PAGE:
Why did I pull so many ETTs? First, the society ETT 1942 reprint is slightly earlier than my modeling era of 1944 and I know that there were several changes to the track chart that I have from 1952. I just wish that I had remembered to gather all of the editions to that 52 date. Second, although it ended just before my era, I am quite fond of the semi-streamlined Valley Flier, and am fortunate to have acquired the set the late Ralph Marcus painted and lettered and I wanted info on its schedule. So, collecting I awent.
A general observation, it didn’t change much, even to the present day. The alignment is pretty much as built, most of the steel ballasted deck girder bridges are still in use today, along with the Muir trestle and bascule bridges. They may no longer lift, but the structure is still there for contemporary photography. So what changes did occur in my era? The trains and their times, but that is part two. Water, Communications, Sidings, and a few changes or deletions of Stations from the ETT and that is what follows.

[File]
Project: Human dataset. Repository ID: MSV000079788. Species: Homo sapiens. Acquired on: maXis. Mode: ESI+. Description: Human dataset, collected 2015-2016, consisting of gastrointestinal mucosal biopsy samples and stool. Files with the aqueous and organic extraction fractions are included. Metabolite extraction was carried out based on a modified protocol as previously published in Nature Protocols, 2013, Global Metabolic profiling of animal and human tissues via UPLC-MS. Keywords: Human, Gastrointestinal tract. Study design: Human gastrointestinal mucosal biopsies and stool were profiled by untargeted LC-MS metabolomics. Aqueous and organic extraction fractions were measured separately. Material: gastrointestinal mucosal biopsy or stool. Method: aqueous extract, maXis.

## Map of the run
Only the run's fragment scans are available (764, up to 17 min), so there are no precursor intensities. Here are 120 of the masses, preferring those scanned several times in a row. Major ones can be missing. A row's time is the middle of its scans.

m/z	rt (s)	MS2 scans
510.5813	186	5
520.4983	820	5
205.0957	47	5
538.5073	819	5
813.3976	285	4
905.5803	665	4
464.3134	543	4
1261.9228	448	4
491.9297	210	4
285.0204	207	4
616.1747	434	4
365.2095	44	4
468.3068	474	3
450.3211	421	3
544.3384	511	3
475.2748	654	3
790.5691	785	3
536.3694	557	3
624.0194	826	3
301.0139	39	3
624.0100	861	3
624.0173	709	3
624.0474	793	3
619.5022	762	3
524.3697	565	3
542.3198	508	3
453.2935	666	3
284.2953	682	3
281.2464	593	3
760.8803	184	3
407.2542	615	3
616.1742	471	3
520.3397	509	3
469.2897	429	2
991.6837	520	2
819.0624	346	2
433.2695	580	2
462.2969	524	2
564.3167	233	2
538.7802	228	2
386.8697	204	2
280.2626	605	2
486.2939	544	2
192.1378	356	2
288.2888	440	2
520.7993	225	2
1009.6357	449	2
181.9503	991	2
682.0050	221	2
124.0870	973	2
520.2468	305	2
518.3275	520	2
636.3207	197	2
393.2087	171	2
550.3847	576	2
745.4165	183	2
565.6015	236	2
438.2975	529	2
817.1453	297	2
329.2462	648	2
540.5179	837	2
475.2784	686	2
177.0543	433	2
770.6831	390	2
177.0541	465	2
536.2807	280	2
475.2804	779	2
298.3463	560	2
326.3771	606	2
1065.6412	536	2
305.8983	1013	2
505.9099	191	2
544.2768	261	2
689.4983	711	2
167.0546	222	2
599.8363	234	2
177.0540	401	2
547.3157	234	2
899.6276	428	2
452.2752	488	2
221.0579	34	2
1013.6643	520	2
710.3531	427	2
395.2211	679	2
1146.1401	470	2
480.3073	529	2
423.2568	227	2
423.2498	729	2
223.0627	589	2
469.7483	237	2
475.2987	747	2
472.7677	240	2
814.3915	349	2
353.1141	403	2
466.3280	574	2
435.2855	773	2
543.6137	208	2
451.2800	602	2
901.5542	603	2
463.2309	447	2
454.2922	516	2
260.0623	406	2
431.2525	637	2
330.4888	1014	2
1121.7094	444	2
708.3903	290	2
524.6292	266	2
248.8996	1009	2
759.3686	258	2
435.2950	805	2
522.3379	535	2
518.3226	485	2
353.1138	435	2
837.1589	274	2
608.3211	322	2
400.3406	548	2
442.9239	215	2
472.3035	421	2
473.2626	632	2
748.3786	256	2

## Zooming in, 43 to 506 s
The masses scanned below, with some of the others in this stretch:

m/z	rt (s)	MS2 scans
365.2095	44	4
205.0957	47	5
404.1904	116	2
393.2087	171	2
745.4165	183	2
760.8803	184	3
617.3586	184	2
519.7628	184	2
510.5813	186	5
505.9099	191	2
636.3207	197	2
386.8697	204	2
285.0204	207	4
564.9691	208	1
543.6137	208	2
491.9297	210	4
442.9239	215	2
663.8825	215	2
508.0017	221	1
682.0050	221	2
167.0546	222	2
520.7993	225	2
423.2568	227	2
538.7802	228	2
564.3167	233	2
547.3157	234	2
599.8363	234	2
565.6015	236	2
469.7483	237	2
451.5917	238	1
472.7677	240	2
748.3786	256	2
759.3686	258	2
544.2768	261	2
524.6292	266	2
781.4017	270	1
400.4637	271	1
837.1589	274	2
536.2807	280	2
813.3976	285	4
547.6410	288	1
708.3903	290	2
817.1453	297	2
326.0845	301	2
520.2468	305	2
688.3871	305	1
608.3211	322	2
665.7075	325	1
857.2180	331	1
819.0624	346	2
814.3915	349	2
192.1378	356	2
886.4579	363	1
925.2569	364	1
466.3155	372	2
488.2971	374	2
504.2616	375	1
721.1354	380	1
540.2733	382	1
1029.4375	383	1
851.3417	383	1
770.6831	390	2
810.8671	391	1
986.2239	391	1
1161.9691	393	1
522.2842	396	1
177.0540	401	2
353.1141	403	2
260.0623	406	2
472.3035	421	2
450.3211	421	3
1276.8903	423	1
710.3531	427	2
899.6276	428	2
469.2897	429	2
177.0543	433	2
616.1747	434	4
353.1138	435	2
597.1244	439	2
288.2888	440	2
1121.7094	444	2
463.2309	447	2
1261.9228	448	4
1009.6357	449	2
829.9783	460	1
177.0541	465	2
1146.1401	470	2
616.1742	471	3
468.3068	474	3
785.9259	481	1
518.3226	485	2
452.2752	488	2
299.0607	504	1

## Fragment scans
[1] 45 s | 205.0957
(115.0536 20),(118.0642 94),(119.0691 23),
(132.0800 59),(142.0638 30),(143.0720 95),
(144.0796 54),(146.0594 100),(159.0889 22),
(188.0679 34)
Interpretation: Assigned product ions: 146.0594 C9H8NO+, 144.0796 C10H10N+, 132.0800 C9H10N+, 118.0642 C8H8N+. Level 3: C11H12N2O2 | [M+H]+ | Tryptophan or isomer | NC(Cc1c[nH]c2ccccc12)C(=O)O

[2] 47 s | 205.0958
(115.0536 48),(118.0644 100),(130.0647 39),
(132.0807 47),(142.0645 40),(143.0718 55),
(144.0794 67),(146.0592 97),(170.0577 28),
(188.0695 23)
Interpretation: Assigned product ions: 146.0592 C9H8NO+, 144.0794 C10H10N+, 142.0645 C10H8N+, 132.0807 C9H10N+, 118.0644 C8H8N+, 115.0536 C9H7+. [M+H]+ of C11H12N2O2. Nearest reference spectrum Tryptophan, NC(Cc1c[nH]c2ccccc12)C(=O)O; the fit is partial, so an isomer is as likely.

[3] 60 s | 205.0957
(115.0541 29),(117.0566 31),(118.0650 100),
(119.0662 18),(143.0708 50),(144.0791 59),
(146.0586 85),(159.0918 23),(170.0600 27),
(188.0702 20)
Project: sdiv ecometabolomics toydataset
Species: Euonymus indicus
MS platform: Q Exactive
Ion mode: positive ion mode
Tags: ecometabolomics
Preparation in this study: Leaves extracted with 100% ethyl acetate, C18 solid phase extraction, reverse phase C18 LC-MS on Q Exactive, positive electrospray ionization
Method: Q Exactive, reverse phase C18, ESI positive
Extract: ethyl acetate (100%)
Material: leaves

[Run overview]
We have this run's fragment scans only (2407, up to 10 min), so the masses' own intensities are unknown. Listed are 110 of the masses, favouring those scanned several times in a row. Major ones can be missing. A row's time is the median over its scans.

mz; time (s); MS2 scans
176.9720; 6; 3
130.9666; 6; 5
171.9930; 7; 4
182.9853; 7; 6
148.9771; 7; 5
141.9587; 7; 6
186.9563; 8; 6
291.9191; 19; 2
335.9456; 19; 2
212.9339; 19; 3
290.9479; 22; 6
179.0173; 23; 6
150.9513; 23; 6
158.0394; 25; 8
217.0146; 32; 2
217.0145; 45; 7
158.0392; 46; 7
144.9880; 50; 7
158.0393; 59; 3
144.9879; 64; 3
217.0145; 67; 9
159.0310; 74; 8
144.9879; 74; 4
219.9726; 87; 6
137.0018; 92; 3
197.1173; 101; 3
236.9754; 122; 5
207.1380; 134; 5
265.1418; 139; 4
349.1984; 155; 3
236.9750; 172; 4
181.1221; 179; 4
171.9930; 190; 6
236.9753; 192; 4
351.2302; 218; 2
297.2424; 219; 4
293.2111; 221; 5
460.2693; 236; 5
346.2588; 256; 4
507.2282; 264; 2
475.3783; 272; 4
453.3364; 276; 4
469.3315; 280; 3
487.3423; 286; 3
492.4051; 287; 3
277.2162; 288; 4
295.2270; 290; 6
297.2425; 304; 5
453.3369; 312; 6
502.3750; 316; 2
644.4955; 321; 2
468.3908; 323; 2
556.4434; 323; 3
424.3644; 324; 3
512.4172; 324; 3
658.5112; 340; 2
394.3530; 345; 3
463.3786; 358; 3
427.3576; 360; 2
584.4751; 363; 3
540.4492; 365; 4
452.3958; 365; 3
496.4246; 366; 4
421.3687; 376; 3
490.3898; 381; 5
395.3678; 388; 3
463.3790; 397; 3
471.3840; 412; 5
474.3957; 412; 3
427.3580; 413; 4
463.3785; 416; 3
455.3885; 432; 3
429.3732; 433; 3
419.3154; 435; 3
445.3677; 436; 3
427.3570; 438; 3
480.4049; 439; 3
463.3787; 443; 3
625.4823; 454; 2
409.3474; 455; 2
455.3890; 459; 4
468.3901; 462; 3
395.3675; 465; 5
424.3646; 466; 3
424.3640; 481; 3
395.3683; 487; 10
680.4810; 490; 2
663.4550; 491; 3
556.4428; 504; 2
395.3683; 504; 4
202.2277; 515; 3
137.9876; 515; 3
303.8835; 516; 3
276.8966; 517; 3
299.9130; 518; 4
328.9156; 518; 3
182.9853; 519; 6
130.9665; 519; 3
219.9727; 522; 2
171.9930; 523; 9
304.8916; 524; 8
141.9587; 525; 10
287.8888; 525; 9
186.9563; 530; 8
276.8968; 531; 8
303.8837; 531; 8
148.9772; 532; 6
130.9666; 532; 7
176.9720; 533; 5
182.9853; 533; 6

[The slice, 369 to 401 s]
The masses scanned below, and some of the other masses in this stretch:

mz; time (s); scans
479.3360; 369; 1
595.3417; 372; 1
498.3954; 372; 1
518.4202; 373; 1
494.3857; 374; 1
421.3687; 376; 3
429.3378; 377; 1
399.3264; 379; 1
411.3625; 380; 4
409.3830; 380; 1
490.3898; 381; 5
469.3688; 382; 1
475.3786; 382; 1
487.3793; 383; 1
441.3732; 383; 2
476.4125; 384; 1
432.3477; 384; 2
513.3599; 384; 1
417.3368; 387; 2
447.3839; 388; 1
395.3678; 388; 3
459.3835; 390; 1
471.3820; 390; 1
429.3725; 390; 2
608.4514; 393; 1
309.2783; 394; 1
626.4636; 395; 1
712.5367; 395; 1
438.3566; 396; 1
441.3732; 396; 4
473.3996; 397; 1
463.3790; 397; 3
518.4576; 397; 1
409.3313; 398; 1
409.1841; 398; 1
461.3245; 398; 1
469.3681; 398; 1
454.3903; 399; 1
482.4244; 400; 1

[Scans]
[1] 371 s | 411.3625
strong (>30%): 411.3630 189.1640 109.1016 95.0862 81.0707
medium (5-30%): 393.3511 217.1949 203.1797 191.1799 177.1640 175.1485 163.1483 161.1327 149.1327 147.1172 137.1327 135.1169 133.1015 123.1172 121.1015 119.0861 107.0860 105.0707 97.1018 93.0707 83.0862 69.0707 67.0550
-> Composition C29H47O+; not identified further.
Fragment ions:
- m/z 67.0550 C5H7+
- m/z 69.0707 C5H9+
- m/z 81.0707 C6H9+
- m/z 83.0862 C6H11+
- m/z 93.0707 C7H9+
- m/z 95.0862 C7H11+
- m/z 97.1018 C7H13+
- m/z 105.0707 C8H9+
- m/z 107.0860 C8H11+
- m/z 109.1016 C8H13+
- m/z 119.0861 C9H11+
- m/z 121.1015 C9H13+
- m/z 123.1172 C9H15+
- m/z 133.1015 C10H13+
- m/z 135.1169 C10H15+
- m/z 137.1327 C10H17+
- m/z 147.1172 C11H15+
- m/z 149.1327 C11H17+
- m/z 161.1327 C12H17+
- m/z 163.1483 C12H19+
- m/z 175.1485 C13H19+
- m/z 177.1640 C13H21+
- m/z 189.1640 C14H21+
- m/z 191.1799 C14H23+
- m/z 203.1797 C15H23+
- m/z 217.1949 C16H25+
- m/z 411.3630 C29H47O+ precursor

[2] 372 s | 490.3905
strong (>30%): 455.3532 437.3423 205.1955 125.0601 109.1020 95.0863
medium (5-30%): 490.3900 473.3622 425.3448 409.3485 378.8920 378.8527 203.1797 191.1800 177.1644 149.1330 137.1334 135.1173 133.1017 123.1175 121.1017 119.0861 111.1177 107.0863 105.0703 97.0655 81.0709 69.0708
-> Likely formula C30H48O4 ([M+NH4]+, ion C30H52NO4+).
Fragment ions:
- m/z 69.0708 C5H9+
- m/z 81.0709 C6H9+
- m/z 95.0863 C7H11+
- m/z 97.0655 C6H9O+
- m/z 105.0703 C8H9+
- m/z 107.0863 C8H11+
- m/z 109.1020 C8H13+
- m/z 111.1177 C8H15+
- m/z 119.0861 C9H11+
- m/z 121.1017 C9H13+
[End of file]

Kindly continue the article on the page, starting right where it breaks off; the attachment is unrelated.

Water: During the forties, the Santa Fe decommissioned the water facilities at Christie & Glen Frazer and installed new ones at Port Chicago. Christie has water in #80 and #81 of 1940, but not #81 of 1942. The change from Glen Frazer to Port Chicago is noted in #94 of 28 November 1947. That makes it easy for me to model the wooden water tank and trackside water cranes without worrying about anachronisms as I do with the Richmond turntable (lengthened in 44) or the Pinole Depot (burned and rebuilt). So for my layout, I will have water at Richmond, Glen Frazier, and Antioch. I will probably also use modelers license to move the Orwood spout to Middle River as I don’t think I want to build two bascule bridges.